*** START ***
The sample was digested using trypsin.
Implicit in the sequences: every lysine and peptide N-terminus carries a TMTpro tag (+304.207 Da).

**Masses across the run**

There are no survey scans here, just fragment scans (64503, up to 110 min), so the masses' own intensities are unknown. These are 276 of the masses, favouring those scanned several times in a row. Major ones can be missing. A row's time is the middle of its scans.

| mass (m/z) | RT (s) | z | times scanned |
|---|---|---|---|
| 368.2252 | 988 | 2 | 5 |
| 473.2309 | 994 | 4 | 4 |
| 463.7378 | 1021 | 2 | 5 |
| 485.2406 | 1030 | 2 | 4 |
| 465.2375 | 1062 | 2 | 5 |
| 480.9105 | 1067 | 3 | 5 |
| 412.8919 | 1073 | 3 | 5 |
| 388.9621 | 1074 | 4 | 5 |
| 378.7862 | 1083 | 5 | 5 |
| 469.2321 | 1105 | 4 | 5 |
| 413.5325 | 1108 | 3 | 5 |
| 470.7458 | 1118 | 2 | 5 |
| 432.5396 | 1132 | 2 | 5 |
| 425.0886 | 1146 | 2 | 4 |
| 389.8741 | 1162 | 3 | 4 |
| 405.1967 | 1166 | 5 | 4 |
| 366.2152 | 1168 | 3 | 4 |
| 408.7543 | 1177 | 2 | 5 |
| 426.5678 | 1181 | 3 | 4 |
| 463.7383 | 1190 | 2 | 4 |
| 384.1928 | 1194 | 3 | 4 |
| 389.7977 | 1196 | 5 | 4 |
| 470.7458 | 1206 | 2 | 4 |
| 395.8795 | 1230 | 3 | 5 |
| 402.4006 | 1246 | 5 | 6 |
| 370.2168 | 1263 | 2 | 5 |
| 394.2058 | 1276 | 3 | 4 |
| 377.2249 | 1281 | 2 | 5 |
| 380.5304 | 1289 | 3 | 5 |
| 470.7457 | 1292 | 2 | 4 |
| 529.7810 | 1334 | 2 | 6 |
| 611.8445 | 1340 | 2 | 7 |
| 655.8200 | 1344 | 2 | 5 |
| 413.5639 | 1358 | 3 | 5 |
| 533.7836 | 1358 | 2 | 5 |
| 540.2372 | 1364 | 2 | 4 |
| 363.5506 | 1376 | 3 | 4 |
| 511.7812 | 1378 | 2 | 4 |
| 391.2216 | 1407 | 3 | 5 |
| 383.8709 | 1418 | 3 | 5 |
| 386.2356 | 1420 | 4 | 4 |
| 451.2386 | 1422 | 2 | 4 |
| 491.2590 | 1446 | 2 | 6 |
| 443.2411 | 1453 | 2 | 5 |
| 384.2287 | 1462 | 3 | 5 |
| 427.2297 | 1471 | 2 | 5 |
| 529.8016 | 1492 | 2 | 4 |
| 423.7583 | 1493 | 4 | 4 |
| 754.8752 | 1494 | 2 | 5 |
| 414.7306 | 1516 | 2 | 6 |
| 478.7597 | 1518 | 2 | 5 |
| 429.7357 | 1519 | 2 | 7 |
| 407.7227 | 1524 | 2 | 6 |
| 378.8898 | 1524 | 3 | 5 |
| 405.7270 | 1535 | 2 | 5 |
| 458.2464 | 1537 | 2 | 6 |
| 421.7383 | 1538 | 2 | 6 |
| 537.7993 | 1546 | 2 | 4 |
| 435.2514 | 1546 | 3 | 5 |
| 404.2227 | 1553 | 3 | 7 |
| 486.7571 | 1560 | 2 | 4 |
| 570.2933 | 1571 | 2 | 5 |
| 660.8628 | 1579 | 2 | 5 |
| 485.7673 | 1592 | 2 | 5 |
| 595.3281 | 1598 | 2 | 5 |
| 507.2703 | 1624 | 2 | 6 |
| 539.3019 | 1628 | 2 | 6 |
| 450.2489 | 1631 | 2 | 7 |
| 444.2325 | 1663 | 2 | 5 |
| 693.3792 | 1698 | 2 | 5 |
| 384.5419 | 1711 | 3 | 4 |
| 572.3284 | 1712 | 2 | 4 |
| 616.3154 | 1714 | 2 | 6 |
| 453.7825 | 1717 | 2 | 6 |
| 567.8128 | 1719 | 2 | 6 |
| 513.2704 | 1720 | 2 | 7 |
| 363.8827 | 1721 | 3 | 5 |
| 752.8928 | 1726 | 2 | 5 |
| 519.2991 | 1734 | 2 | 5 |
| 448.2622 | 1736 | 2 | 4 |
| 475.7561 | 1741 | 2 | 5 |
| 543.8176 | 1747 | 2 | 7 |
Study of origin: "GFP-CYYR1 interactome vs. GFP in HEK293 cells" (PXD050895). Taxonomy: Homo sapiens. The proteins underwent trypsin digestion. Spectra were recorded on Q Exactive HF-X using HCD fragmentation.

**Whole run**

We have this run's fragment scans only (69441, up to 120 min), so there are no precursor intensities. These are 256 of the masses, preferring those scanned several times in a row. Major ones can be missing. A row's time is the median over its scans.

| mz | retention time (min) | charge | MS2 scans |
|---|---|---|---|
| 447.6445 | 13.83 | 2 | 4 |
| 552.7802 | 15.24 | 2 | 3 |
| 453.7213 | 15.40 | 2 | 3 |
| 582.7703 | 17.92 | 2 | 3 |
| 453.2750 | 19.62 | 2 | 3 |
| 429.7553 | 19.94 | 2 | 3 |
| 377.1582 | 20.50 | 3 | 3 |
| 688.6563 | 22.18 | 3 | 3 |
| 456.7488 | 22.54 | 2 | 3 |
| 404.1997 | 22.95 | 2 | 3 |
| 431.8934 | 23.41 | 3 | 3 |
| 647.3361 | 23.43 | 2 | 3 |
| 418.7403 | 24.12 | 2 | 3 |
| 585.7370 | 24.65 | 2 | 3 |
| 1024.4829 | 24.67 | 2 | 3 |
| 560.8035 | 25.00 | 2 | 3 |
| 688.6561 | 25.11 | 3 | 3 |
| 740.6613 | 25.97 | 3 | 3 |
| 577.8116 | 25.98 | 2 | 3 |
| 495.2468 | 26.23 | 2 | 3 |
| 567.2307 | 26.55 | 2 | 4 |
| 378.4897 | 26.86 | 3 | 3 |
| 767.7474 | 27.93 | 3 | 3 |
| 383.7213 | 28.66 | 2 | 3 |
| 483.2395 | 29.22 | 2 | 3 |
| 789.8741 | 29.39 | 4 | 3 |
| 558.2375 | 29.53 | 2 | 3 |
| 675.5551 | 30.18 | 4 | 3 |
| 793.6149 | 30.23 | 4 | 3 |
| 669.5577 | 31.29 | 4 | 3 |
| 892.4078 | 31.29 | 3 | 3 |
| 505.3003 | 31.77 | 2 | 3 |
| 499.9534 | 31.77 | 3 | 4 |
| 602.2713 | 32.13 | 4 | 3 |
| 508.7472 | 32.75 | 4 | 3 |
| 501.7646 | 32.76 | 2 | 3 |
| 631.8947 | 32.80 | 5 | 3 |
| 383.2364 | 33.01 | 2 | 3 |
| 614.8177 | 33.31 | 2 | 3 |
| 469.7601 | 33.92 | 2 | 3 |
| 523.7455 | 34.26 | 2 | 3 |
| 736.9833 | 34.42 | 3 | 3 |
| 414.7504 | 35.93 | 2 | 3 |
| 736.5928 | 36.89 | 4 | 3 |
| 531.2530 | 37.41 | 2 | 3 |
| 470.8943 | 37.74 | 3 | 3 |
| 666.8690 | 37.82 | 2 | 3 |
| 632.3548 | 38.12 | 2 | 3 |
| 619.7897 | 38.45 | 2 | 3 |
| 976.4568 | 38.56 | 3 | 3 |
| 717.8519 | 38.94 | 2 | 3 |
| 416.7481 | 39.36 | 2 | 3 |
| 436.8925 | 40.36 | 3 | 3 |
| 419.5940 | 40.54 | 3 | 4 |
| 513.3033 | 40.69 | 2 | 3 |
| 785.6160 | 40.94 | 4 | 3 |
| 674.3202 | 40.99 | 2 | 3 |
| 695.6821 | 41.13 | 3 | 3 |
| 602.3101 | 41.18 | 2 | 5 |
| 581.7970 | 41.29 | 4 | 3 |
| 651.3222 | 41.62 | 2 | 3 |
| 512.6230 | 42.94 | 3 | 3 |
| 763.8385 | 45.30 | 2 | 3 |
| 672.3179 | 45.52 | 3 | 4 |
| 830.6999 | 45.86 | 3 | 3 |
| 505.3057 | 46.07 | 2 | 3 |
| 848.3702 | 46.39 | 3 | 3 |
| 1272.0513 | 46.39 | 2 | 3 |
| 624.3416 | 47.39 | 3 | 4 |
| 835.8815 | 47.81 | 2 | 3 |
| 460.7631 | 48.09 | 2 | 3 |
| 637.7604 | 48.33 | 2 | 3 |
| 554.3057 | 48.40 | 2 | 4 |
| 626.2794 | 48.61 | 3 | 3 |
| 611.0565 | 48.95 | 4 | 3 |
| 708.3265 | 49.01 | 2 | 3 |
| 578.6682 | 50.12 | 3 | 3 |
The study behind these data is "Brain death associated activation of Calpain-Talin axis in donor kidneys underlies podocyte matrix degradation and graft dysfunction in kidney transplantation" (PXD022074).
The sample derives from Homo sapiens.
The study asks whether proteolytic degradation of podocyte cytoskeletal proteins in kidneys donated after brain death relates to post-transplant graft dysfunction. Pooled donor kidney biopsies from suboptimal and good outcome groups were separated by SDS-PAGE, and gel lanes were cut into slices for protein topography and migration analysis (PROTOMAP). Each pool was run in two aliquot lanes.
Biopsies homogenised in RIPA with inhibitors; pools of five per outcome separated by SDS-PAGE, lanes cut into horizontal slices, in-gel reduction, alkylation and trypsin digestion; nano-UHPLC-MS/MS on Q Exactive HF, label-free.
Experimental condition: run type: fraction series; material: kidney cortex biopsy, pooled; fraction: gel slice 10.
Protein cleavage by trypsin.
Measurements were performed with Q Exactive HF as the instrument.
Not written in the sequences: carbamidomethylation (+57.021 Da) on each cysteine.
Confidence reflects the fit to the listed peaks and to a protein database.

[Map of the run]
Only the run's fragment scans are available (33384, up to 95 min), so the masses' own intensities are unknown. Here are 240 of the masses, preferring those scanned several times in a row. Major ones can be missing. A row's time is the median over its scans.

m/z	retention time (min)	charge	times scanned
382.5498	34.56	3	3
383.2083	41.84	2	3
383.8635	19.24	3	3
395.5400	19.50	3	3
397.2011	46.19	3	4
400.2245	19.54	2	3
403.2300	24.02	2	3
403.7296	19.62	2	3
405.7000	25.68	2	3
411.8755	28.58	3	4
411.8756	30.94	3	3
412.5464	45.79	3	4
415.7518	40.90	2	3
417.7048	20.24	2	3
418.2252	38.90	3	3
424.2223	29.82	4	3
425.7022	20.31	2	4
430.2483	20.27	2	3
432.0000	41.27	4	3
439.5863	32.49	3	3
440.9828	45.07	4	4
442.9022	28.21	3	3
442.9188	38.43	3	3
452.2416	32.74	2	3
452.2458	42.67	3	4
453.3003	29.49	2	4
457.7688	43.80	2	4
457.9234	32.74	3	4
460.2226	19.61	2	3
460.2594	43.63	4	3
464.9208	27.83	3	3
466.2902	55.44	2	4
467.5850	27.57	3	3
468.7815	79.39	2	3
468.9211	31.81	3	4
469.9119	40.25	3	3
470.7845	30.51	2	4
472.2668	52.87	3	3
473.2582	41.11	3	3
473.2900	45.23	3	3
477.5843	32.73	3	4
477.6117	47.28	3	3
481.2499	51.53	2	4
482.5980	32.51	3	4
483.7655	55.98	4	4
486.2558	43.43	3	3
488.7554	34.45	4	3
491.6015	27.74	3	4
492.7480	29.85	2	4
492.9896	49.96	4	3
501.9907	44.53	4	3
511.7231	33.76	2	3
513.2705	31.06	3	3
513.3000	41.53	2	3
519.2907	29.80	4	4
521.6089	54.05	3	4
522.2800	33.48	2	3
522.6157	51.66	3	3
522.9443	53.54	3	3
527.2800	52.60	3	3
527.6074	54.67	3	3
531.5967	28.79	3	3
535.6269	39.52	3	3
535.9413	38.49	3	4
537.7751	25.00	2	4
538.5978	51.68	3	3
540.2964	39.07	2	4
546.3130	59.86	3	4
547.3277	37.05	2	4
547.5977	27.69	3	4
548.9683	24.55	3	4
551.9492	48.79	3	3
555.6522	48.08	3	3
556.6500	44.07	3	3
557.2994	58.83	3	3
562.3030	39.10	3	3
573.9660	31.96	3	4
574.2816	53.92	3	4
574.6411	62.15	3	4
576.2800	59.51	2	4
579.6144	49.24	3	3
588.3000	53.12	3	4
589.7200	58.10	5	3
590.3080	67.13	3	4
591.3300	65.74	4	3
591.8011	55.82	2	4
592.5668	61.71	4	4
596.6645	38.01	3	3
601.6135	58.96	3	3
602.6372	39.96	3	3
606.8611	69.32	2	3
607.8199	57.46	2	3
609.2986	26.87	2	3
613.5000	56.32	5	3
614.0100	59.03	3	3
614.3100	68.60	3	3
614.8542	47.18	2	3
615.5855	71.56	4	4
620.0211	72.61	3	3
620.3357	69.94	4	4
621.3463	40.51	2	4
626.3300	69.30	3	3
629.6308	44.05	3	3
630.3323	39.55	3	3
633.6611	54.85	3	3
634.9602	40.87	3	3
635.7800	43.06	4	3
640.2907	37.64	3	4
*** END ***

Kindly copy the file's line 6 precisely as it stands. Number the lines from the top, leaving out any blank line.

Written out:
|---|---|---|---|